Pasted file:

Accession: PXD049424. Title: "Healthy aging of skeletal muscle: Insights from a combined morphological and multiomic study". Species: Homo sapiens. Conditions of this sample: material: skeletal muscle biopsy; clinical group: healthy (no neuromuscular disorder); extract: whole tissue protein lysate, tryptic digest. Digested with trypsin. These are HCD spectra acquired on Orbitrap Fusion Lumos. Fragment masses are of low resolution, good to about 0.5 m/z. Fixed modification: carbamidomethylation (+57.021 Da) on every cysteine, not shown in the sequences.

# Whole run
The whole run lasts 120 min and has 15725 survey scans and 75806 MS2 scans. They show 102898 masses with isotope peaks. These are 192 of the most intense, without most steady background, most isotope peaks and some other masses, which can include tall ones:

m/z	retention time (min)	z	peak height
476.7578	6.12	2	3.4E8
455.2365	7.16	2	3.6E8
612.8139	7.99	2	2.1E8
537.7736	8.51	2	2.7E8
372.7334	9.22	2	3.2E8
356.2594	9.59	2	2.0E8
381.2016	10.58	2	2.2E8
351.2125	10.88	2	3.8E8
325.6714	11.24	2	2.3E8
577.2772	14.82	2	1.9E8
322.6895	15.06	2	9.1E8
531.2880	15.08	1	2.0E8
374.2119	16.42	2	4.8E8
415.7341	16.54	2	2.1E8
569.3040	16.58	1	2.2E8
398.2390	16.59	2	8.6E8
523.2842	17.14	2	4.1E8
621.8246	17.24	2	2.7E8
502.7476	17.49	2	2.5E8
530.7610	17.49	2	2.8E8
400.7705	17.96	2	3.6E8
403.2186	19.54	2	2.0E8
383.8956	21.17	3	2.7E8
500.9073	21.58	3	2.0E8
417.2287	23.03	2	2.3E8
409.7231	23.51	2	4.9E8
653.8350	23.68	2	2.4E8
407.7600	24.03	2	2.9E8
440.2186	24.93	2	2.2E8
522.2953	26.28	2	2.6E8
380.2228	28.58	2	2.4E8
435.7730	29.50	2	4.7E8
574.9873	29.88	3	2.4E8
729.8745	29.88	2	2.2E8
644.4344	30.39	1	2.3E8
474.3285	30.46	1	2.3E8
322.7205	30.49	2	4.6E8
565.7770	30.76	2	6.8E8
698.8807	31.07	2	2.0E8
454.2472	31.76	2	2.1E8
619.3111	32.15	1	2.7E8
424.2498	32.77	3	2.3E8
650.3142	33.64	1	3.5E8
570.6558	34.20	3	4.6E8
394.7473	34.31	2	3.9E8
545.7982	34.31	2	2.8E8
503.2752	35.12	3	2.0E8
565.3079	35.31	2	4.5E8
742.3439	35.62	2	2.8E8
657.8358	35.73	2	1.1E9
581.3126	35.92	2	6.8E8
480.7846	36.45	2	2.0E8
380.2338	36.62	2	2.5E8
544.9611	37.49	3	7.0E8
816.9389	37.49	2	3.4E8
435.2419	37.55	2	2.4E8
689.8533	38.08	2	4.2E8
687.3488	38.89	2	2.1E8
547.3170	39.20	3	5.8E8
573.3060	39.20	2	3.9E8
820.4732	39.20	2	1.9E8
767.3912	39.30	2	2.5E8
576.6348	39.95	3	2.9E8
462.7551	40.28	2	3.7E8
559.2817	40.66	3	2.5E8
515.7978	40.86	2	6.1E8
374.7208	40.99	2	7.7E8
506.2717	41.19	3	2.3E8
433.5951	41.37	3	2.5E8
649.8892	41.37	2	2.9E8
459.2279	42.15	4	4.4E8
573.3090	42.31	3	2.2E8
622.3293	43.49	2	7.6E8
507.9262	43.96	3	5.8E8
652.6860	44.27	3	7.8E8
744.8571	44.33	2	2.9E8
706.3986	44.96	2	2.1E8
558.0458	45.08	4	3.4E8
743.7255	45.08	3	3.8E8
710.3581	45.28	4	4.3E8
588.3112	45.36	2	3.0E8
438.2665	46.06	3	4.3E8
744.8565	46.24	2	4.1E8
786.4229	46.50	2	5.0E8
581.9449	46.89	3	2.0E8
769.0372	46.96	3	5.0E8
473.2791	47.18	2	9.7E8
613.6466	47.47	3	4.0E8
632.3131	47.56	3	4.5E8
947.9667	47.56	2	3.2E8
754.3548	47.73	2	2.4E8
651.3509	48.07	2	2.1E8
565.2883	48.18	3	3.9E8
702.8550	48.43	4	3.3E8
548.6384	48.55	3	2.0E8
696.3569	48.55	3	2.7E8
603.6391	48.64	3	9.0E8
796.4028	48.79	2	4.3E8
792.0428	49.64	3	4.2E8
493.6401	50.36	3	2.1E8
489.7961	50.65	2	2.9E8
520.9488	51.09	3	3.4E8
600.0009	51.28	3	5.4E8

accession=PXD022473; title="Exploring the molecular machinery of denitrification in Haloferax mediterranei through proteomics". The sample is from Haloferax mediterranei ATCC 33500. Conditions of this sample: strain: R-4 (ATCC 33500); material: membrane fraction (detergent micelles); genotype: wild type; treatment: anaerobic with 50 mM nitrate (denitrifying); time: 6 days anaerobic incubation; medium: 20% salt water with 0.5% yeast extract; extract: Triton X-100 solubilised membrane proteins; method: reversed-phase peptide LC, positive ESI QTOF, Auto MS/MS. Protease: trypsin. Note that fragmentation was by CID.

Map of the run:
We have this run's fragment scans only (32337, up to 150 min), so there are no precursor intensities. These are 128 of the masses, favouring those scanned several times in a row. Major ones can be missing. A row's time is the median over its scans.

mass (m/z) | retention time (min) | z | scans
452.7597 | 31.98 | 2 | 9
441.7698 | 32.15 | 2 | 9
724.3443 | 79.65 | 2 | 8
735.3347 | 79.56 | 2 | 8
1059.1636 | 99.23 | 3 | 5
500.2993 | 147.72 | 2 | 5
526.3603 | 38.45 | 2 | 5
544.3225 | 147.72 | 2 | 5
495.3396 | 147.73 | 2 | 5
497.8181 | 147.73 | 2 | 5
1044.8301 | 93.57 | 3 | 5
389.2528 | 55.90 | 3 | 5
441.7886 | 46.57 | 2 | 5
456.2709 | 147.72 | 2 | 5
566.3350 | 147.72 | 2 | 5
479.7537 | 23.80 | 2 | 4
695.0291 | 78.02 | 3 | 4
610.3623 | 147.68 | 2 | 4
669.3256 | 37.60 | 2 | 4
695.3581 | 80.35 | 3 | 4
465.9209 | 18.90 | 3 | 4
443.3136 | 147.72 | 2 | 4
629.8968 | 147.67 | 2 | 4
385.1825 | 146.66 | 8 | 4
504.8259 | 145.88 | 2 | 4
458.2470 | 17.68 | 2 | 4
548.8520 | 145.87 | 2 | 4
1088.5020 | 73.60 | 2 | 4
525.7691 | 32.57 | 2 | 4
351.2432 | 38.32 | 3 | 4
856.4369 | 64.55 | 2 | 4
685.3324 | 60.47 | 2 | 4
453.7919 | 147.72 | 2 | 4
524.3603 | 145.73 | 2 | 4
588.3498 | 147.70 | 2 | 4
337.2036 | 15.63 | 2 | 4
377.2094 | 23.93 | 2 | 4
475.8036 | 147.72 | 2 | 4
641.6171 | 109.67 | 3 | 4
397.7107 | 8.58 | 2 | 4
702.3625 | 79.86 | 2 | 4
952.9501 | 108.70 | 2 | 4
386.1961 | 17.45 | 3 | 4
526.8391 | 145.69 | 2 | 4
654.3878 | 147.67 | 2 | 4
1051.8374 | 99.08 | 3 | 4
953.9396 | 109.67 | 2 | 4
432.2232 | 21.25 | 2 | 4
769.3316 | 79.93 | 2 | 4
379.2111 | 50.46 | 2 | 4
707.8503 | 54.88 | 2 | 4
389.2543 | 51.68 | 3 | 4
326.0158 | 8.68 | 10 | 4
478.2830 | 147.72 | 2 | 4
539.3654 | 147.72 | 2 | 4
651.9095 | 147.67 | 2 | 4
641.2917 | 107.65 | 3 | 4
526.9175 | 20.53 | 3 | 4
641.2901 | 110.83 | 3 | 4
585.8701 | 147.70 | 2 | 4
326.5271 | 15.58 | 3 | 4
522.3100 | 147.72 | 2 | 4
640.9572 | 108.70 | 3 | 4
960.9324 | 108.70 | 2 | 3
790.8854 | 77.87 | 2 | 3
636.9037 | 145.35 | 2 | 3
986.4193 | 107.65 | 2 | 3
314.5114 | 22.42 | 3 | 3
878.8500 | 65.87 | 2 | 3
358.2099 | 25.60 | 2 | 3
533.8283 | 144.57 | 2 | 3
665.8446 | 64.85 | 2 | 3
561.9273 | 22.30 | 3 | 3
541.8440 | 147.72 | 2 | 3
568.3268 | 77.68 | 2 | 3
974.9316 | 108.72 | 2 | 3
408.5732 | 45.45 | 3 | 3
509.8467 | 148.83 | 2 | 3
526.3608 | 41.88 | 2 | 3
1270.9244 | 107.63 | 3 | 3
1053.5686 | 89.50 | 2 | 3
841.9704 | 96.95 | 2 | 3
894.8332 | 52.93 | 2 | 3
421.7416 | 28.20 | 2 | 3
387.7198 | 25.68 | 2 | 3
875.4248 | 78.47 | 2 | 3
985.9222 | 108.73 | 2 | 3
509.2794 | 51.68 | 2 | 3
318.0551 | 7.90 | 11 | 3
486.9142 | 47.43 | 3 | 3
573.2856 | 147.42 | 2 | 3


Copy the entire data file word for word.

Accession: PXD049424. Title: "Healthy aging of skeletal muscle: Insights from a combined morphological and multiomic study". Species: Homo sapiens. Conditions of this sample: material: skeletal muscle biopsy; clinical group: healthy (no neuromuscular disorder); extract: whole tissue protein lysate, tryptic digest. Digested with trypsin. These are HCD spectra acquired on Orbitrap Fusion Lumos. Fragment masses are of low resolution, good to about 0.5 m/z. Fixed modification: carbamidomethylation (+57.021 Da) on every cysteine, not shown in the sequences.

# Whole run
The whole run lasts 120 min and has 15725 survey scans and 75806 MS2 scans. They show 102898 masses with isotope peaks. These are 192 of the most intense, without most steady background, most isotope peaks and some other masses, which can include tall ones:

m/z	retention time (min)	z	peak height
476.7578	6.12	2	3.4E8
455.2365	7.16	2	3.6E8
612.8139	7.99	2	2.1E8
537.7736	8.51	2	2.7E8
372.7334	9.22	2	3.2E8
356.2594	9.59	2	2.0E8
381.2016	10.58	2	2.2E8
351.2125	10.88	2	3.8E8
325.6714	11.24	2	2.3E8
577.2772	14.82	2	1.9E8
322.6895	15.06	2	9.1E8
531.2880	15.08	1	2.0E8
374.2119	16.42	2	4.8E8
415.7341	16.54	2	2.1E8
569.3040	16.58	1	2.2E8
398.2390	16.59	2	8.6E8
523.2842	17.14	2	4.1E8
621.8246	17.24	2	2.7E8
502.7476	17.49	2	2.5E8
530.7610	17.49	2	2.8E8
400.7705	17.96	2	3.6E8
403.2186	19.54	2	2.0E8
383.8956	21.17	3	2.7E8
500.9073	21.58	3	2.0E8
417.2287	23.03	2	2.3E8
409.7231	23.51	2	4.9E8
653.8350	23.68	2	2.4E8
407.7600	24.03	2	2.9E8
440.2186	24.93	2	2.2E8
522.2953	26.28	2	2.6E8
380.2228	28.58	2	2.4E8
435.7730	29.50	2	4.7E8
574.9873	29.88	3	2.4E8
729.8745	29.88	2	2.2E8
644.4344	30.39	1	2.3E8
474.3285	30.46	1	2.3E8
322.7205	30.49	2	4.6E8
565.7770	30.76	2	6.8E8
698.8807	31.07	2	2.0E8
454.2472	31.76	2	2.1E8
619.3111	32.15	1	2.7E8
424.2498	32.77	3	2.3E8
650.3142	33.64	1	3.5E8
570.6558	34.20	3	4.6E8
394.7473	34.31	2	3.9E8
545.7982	34.31	2	2.8E8
503.2752	35.12	3	2.0E8
565.3079	35.31	2	4.5E8
742.3439	35.62	2	2.8E8
657.8358	35.73	2	1.1E9
581.3126	35.92	2	6.8E8
480.7846	36.45	2	2.0E8
380.2338	36.62	2	2.5E8
544.9611	37.49	3	7.0E8
816.9389	37.49	2	3.4E8
435.2419	37.55	2	2.4E8
689.8533	38.08	2	4.2E8
687.3488	38.89	2	2.1E8
547.3170	39.20	3	5.8E8
573.3060	39.20	2	3.9E8
820.4732	39.20	2	1.9E8
767.3912	39.30	2	2.5E8
576.6348	39.95	3	2.9E8
462.7551	40.28	2	3.7E8
559.2817	40.66	3	2.5E8
515.7978	40.86	2	6.1E8
374.7208	40.99	2	7.7E8
506.2717	41.19	3	2.3E8
433.5951	41.37	3	2.5E8
649.8892	41.37	2	2.9E8
459.2279	42.15	4	4.4E8
573.3090	42.31	3	2.2E8
622.3293	43.49	2	7.6E8
507.9262	43.96	3	5.8E8
652.6860	44.27	3	7.8E8
744.8571	44.33	2	2.9E8
706.3986	44.96	2	2.1E8
558.0458	45.08	4	3.4E8
743.7255	45.08	3	3.8E8
710.3581	45.28	4	4.3E8
588.3112	45.36	2	3.0E8
438.2665	46.06	3	4.3E8
744.8565	46.24	2	4.1E8
786.4229	46.50	2	5.0E8
581.9449	46.89	3	2.0E8
769.0372	46.96	3	5.0E8
473.2791	47.18	2	9.7E8
613.6466	47.47	3	4.0E8
632.3131	47.56	3	4.5E8
947.9667	47.56	2	3.2E8
754.3548	47.73	2	2.4E8
651.3509	48.07	2	2.1E8
565.2883	48.18	3	3.9E8
702.8550	48.43	4	3.3E8
548.6384	48.55	3	2.0E8
696.3569	48.55	3	2.7E8
603.6391	48.64	3	9.0E8
796.4028	48.79	2	4.3E8
792.0428	49.64	3	4.2E8
493.6401	50.36	3	2.1E8
489.7961	50.65	2	2.9E8
520.9488	51.09	3	3.4E8
600.0009	51.28	3	5.4E8

accession=PXD022473; title="Exploring the molecular machinery of denitrification in Haloferax mediterranei through proteomics". The sample is from Haloferax mediterranei ATCC 33500. Conditions of this sample: strain: R-4 (ATCC 33500); material: membrane fraction (detergent micelles); genotype: wild type; treatment: anaerobic with 50 mM nitrate (denitrifying); time: 6 days anaerobic incubation; medium: 20% salt water with 0.5% yeast extract; extract: Triton X-100 solubilised membrane proteins; method: reversed-phase peptide LC, positive ESI QTOF, Auto MS/MS. Protease: trypsin. Note that fragmentation was by CID.

Map of the run:
We have this run's fragment scans only (32337, up to 150 min), so there are no precursor intensities. These are 128 of the masses, favouring those scanned several times in a row. Major ones can be missing. A row's time is the median over its scans.

mass (m/z) | retention time (min) | z | scans
452.7597 | 31.98 | 2 | 9
441.7698 | 32.15 | 2 | 9
724.3443 | 79.65 | 2 | 8
735.3347 | 79.56 | 2 | 8
1059.1636 | 99.23 | 3 | 5
500.2993 | 147.72 | 2 | 5
526.3603 | 38.45 | 2 | 5
544.3225 | 147.72 | 2 | 5
495.3396 | 147.73 | 2 | 5
497.8181 | 147.73 | 2 | 5
1044.8301 | 93.57 | 3 | 5
389.2528 | 55.90 | 3 | 5
441.7886 | 46.57 | 2 | 5
456.2709 | 147.72 | 2 | 5
566.3350 | 147.72 | 2 | 5
479.7537 | 23.80 | 2 | 4
695.0291 | 78.02 | 3 | 4
610.3623 | 147.68 | 2 | 4
669.3256 | 37.60 | 2 | 4
695.3581 | 80.35 | 3 | 4
465.9209 | 18.90 | 3 | 4
443.3136 | 147.72 | 2 | 4
629.8968 | 147.67 | 2 | 4
385.1825 | 146.66 | 8 | 4
504.8259 | 145.88 | 2 | 4
458.2470 | 17.68 | 2 | 4
548.8520 | 145.87 | 2 | 4
1088.5020 | 73.60 | 2 | 4
525.7691 | 32.57 | 2 | 4
351.2432 | 38.32 | 3 | 4
856.4369 | 64.55 | 2 | 4
685.3324 | 60.47 | 2 | 4
453.7919 | 147.72 | 2 | 4
524.3603 | 145.73 | 2 | 4
588.3498 | 147.70 | 2 | 4
337.2036 | 15.63 | 2 | 4
377.2094 | 23.93 | 2 | 4
475.8036 | 147.72 | 2 | 4
641.6171 | 109.67 | 3 | 4
397.7107 | 8.58 | 2 | 4
702.3625 | 79.86 | 2 | 4
952.9501 | 108.70 | 2 | 4
386.1961 | 17.45 | 3 | 4
526.8391 | 145.69 | 2 | 4
654.3878 | 147.67 | 2 | 4
1051.8374 | 99.08 | 3 | 4
953.9396 | 109.67 | 2 | 4
432.2232 | 21.25 | 2 | 4
769.3316 | 79.93 | 2 | 4
379.2111 | 50.46 | 2 | 4
707.8503 | 54.88 | 2 | 4
389.2543 | 51.68 | 3 | 4
326.0158 | 8.68 | 10 | 4
478.2830 | 147.72 | 2 | 4
539.3654 | 147.72 | 2 | 4
651.9095 | 147.67 | 2 | 4
641.2917 | 107.65 | 3 | 4
526.9175 | 20.53 | 3 | 4
641.2901 | 110.83 | 3 | 4
585.8701 | 147.70 | 2 | 4
326.5271 | 15.58 | 3 | 4
522.3100 | 147.72 | 2 | 4
640.9572 | 108.70 | 3 | 4
960.9324 | 108.70 | 2 | 3
790.8854 | 77.87 | 2 | 3
636.9037 | 145.35 | 2 | 3
986.4193 | 107.65 | 2 | 3
314.5114 | 22.42 | 3 | 3
878.8500 | 65.87 | 2 | 3
358.2099 | 25.60 | 2 | 3
533.8283 | 144.57 | 2 | 3
665.8446 | 64.85 | 2 | 3
561.9273 | 22.30 | 3 | 3
541.8440 | 147.72 | 2 | 3
568.3268 | 77.68 | 2 | 3
974.9316 | 108.72 | 2 | 3
408.5732 | 45.45 | 3 | 3
509.8467 | 148.83 | 2 | 3
526.3608 | 41.88 | 2 | 3
1270.9244 | 107.63 | 3 | 3
1053.5686 | 89.50 | 2 | 3
841.9704 | 96.95 | 2 | 3
894.8332 | 52.93 | 2 | 3
421.7416 | 28.20 | 2 | 3
387.7198 | 25.68 | 2 | 3
875.4248 | 78.47 | 2 | 3
985.9222 | 108.73 | 2 | 3
509.2794 | 51.68 | 2 | 3
318.0551 | 7.90 | 11 | 3
486.9142 | 47.43 | 3 | 3
573.2856 | 147.42 | 2 | 3